JF Ptak Science Books Post 2580
The U.S. bombing raid on Schweinfurt--the location of a German ball bearings complex--on October 14, 1943, was the most devastating loss of life and aircraft suffered by the USAAF to that time. In the week prior to the Schweinfurt raid there were already enormous losses, more than 90 B-27s lost in three missions. Of the 351 B-17s that started the mission on the 14th only 228 actually made it to the target--some dropping out of formation and some being shot down--at the end of it all some 60 planes came down over Europe, 5 over England, and another 17 were damaged beyond repair. Bombs were delivered to the target, though without great success, the factory being up and running again after a few weeks. It was a disaster.
The Nazis working no doubt through the Vichy regime in France produced a quick little pamphlet on the raid, Les Cercueils Volants de l'Amerique, a play on words, working the "Flying Fortress" into the "Flying Coffins". In 1943 the Lutftwaffe was still formidable, though that would not last for much longer, the Allies gaining more-or-less uncontested control of the skies by Overlord, though with Schweinfurt (which translates to "Pig Crossing" or Pig Ford" or something along those lines) more than 300 were sent aloft. In any event the Nazis sought to make good use of the disaster for their French readers.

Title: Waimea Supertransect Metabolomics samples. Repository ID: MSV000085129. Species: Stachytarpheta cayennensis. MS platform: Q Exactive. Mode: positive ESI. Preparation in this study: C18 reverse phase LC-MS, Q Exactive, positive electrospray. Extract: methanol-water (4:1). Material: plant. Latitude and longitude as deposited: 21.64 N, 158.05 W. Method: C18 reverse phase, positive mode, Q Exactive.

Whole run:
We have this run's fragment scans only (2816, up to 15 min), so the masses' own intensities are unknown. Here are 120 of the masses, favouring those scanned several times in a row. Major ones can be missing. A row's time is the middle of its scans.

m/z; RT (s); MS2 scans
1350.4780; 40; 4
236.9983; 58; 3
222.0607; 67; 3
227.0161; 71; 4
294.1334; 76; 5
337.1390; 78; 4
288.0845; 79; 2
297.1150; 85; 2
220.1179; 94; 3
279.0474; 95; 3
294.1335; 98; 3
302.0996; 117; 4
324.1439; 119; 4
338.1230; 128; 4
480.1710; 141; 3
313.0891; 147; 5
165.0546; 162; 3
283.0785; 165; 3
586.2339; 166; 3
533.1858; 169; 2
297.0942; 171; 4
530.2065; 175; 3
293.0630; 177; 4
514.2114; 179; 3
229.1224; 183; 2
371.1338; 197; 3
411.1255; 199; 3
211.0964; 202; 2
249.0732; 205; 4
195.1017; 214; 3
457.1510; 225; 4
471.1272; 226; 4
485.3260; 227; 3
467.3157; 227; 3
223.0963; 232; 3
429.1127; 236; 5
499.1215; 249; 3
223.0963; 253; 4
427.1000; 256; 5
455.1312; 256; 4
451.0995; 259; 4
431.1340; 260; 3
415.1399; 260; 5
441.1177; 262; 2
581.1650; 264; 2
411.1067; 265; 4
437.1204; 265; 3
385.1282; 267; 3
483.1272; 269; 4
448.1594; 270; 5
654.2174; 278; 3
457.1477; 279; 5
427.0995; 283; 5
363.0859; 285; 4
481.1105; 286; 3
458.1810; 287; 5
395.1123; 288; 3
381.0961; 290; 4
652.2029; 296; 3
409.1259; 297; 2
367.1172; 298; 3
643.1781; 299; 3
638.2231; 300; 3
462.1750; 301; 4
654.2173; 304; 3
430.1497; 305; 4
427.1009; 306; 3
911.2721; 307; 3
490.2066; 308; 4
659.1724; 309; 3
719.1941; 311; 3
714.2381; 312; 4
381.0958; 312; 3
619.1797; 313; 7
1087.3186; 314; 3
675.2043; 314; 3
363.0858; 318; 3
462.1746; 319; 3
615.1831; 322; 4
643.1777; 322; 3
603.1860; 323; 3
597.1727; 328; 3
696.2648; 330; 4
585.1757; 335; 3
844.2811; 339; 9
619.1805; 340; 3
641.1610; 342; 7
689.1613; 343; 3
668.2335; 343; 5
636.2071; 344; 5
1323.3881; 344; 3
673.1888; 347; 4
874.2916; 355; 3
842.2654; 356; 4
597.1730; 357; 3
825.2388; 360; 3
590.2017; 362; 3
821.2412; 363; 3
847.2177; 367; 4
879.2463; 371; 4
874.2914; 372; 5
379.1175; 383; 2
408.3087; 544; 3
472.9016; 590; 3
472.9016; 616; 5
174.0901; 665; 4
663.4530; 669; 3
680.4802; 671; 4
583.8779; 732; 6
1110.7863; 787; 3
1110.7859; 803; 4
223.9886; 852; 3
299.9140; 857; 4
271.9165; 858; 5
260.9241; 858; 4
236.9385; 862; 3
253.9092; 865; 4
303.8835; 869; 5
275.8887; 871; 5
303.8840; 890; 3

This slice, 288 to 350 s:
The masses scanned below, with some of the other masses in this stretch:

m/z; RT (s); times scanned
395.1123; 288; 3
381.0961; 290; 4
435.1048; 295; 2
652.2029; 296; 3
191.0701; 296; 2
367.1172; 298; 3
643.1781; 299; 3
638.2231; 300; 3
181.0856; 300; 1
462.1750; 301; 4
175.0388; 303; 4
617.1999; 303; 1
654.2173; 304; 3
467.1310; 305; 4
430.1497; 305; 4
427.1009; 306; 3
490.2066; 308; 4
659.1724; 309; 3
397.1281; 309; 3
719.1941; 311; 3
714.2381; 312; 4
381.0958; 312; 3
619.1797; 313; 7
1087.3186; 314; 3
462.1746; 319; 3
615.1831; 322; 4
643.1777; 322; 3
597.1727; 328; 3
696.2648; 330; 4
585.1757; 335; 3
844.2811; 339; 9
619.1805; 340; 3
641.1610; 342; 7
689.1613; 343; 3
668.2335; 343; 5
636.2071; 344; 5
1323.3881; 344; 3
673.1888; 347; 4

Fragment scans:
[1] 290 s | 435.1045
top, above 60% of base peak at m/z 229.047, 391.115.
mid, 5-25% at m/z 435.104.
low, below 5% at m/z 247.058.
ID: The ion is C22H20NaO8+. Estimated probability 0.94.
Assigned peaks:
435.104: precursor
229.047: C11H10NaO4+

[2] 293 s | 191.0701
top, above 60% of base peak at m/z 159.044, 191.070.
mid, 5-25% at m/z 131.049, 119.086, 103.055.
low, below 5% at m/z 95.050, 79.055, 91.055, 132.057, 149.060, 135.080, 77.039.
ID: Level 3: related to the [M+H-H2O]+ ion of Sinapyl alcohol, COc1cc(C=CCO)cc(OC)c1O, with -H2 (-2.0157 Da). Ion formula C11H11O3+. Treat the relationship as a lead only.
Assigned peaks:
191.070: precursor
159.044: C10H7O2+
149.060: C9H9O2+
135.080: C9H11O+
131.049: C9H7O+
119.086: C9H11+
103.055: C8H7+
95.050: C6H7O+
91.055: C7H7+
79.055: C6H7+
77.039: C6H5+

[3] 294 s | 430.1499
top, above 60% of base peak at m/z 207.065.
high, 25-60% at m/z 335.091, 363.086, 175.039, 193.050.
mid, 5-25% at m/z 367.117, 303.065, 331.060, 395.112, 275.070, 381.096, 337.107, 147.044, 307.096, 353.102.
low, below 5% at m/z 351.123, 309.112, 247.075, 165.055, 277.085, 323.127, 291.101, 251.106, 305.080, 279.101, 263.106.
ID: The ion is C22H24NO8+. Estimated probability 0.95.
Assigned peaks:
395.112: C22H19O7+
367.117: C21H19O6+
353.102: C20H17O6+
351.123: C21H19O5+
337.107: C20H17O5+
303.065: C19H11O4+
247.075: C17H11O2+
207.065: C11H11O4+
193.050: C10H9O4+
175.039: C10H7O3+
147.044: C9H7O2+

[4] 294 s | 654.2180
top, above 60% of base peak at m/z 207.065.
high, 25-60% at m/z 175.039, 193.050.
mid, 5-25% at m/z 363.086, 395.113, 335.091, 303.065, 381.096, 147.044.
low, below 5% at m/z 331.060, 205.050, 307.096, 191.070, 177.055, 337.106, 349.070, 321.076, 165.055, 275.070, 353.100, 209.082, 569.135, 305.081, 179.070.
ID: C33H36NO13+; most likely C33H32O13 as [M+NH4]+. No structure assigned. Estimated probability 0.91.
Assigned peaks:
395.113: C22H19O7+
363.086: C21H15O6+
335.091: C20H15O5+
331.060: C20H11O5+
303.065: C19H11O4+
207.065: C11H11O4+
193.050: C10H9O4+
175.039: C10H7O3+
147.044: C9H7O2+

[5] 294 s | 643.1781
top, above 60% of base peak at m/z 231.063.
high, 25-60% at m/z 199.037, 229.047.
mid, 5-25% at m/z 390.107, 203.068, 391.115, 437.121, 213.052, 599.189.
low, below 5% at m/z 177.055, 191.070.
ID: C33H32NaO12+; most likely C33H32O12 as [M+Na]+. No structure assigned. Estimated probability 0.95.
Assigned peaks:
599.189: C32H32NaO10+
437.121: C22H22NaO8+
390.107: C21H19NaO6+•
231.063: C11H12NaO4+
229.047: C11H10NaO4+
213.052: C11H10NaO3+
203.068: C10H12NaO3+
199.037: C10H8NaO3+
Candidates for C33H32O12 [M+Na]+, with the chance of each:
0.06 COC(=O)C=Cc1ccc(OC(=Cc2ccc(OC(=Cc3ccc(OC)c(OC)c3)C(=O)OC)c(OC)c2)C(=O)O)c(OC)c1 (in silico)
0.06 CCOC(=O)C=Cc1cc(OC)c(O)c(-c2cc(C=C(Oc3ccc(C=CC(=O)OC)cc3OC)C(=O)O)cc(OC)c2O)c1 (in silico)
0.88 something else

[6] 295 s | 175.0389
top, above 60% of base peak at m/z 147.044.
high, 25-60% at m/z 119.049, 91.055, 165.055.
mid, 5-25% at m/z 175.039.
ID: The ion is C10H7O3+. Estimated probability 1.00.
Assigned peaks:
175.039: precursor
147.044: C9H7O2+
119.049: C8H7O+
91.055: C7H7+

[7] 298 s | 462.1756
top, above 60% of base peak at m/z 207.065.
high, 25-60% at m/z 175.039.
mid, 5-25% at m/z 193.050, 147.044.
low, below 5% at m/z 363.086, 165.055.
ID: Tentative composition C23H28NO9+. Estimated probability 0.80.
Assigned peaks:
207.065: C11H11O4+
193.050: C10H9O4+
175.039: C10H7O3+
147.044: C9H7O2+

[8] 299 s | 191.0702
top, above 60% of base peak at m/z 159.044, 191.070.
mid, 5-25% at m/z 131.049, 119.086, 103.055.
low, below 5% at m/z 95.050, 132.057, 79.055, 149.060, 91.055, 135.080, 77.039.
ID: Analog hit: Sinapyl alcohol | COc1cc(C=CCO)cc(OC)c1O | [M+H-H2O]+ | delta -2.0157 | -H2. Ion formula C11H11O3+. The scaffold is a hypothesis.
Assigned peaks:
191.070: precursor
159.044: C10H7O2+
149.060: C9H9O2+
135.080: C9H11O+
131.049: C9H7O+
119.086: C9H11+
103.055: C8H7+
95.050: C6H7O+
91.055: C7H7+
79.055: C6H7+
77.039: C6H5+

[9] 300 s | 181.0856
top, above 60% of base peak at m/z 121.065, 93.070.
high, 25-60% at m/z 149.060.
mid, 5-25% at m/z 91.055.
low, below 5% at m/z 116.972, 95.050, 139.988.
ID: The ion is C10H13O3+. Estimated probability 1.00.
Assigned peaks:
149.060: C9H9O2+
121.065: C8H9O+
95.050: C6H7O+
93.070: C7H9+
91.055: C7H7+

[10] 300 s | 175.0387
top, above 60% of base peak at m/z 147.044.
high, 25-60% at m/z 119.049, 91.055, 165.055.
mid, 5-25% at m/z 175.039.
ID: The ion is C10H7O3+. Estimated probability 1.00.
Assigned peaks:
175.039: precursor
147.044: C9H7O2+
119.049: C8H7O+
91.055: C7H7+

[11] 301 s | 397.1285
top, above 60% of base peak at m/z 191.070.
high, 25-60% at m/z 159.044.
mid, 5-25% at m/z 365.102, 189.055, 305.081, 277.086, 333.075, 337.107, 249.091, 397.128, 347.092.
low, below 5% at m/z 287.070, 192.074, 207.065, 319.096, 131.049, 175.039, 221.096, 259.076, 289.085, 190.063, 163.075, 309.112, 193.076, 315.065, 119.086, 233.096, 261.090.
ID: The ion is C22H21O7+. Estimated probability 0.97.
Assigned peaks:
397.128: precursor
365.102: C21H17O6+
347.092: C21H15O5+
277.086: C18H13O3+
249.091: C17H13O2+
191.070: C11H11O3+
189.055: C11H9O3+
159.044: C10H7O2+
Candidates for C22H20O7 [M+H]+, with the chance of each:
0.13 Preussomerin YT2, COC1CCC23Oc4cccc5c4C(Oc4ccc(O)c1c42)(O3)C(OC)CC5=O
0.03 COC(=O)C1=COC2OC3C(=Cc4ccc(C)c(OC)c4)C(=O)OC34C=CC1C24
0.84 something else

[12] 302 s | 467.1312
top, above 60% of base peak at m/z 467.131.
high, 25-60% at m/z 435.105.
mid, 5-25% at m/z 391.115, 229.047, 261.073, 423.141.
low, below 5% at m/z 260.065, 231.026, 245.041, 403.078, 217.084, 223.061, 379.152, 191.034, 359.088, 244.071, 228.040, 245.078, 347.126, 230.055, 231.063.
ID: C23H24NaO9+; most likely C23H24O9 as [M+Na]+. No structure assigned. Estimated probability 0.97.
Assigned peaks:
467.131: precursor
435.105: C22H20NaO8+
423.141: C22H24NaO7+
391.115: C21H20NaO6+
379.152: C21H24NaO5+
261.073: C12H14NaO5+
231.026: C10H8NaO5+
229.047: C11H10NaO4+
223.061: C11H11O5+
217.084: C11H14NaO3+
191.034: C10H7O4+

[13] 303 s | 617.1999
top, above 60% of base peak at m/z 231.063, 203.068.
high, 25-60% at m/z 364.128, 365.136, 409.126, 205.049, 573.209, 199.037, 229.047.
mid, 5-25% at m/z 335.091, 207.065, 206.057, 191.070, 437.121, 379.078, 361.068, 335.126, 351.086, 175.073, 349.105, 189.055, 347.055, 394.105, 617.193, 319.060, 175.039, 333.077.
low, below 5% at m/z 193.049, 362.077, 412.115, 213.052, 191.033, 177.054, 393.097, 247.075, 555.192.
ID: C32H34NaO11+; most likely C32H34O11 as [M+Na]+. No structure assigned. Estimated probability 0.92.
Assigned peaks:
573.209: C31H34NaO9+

There are a number of pictures at the centerfold depicting dead and maimed U.S. fliers, and a lot of words about how much it will take to replace the aircraft, and the crews, and the bombs that were "wasted", and so on. And that the German resistance to Allied bombing raids were making inroads and will eventually save the day. They were wrong of course, what with the astonishing industrial base in the U.S., and the state of the dying Nazi war machine. (After everything was said and done, Schweinfurt was bombed 22 times during the war, receiving something like 590,000 bombs; there seems to have been no real effect on the important production of ball bearings, and for whatever reason the German military seems not to have been in desperate need of them at any point. The town of course was decimated, and a thousand or so civilians were killed, but ball bearing production seems to have not been affected, overly.) It is a nasty little pamphlet. [Evidently this is a rare work--only one copy is located in WorldCat, at the Bibliotheque de Documentation Internationale Contemporaine Nanterre. I should probably reproduce the whole thing right here, but some of the images are pretty disturbing...maybe I'll do it later.]
Also: the page at upper right claims different numbers of planes shot down (121) as well as aviators killed (1300) but that is the job of propaganda. That, or they just got it wrong. The reports from the gunners on the B-17s recorded many times the number of Luftwaffe planes shot down than actually were--this could be due to several/many gunners shooting the same plane, and so on.
Years ago on this blog I wrote a short piece on the bombing of Great Britain as reported in the Illustrirte Zeitung--it is worth a look. http://longstreet.typepad.com/thesciencebookstore/2008/03/bombing-england.html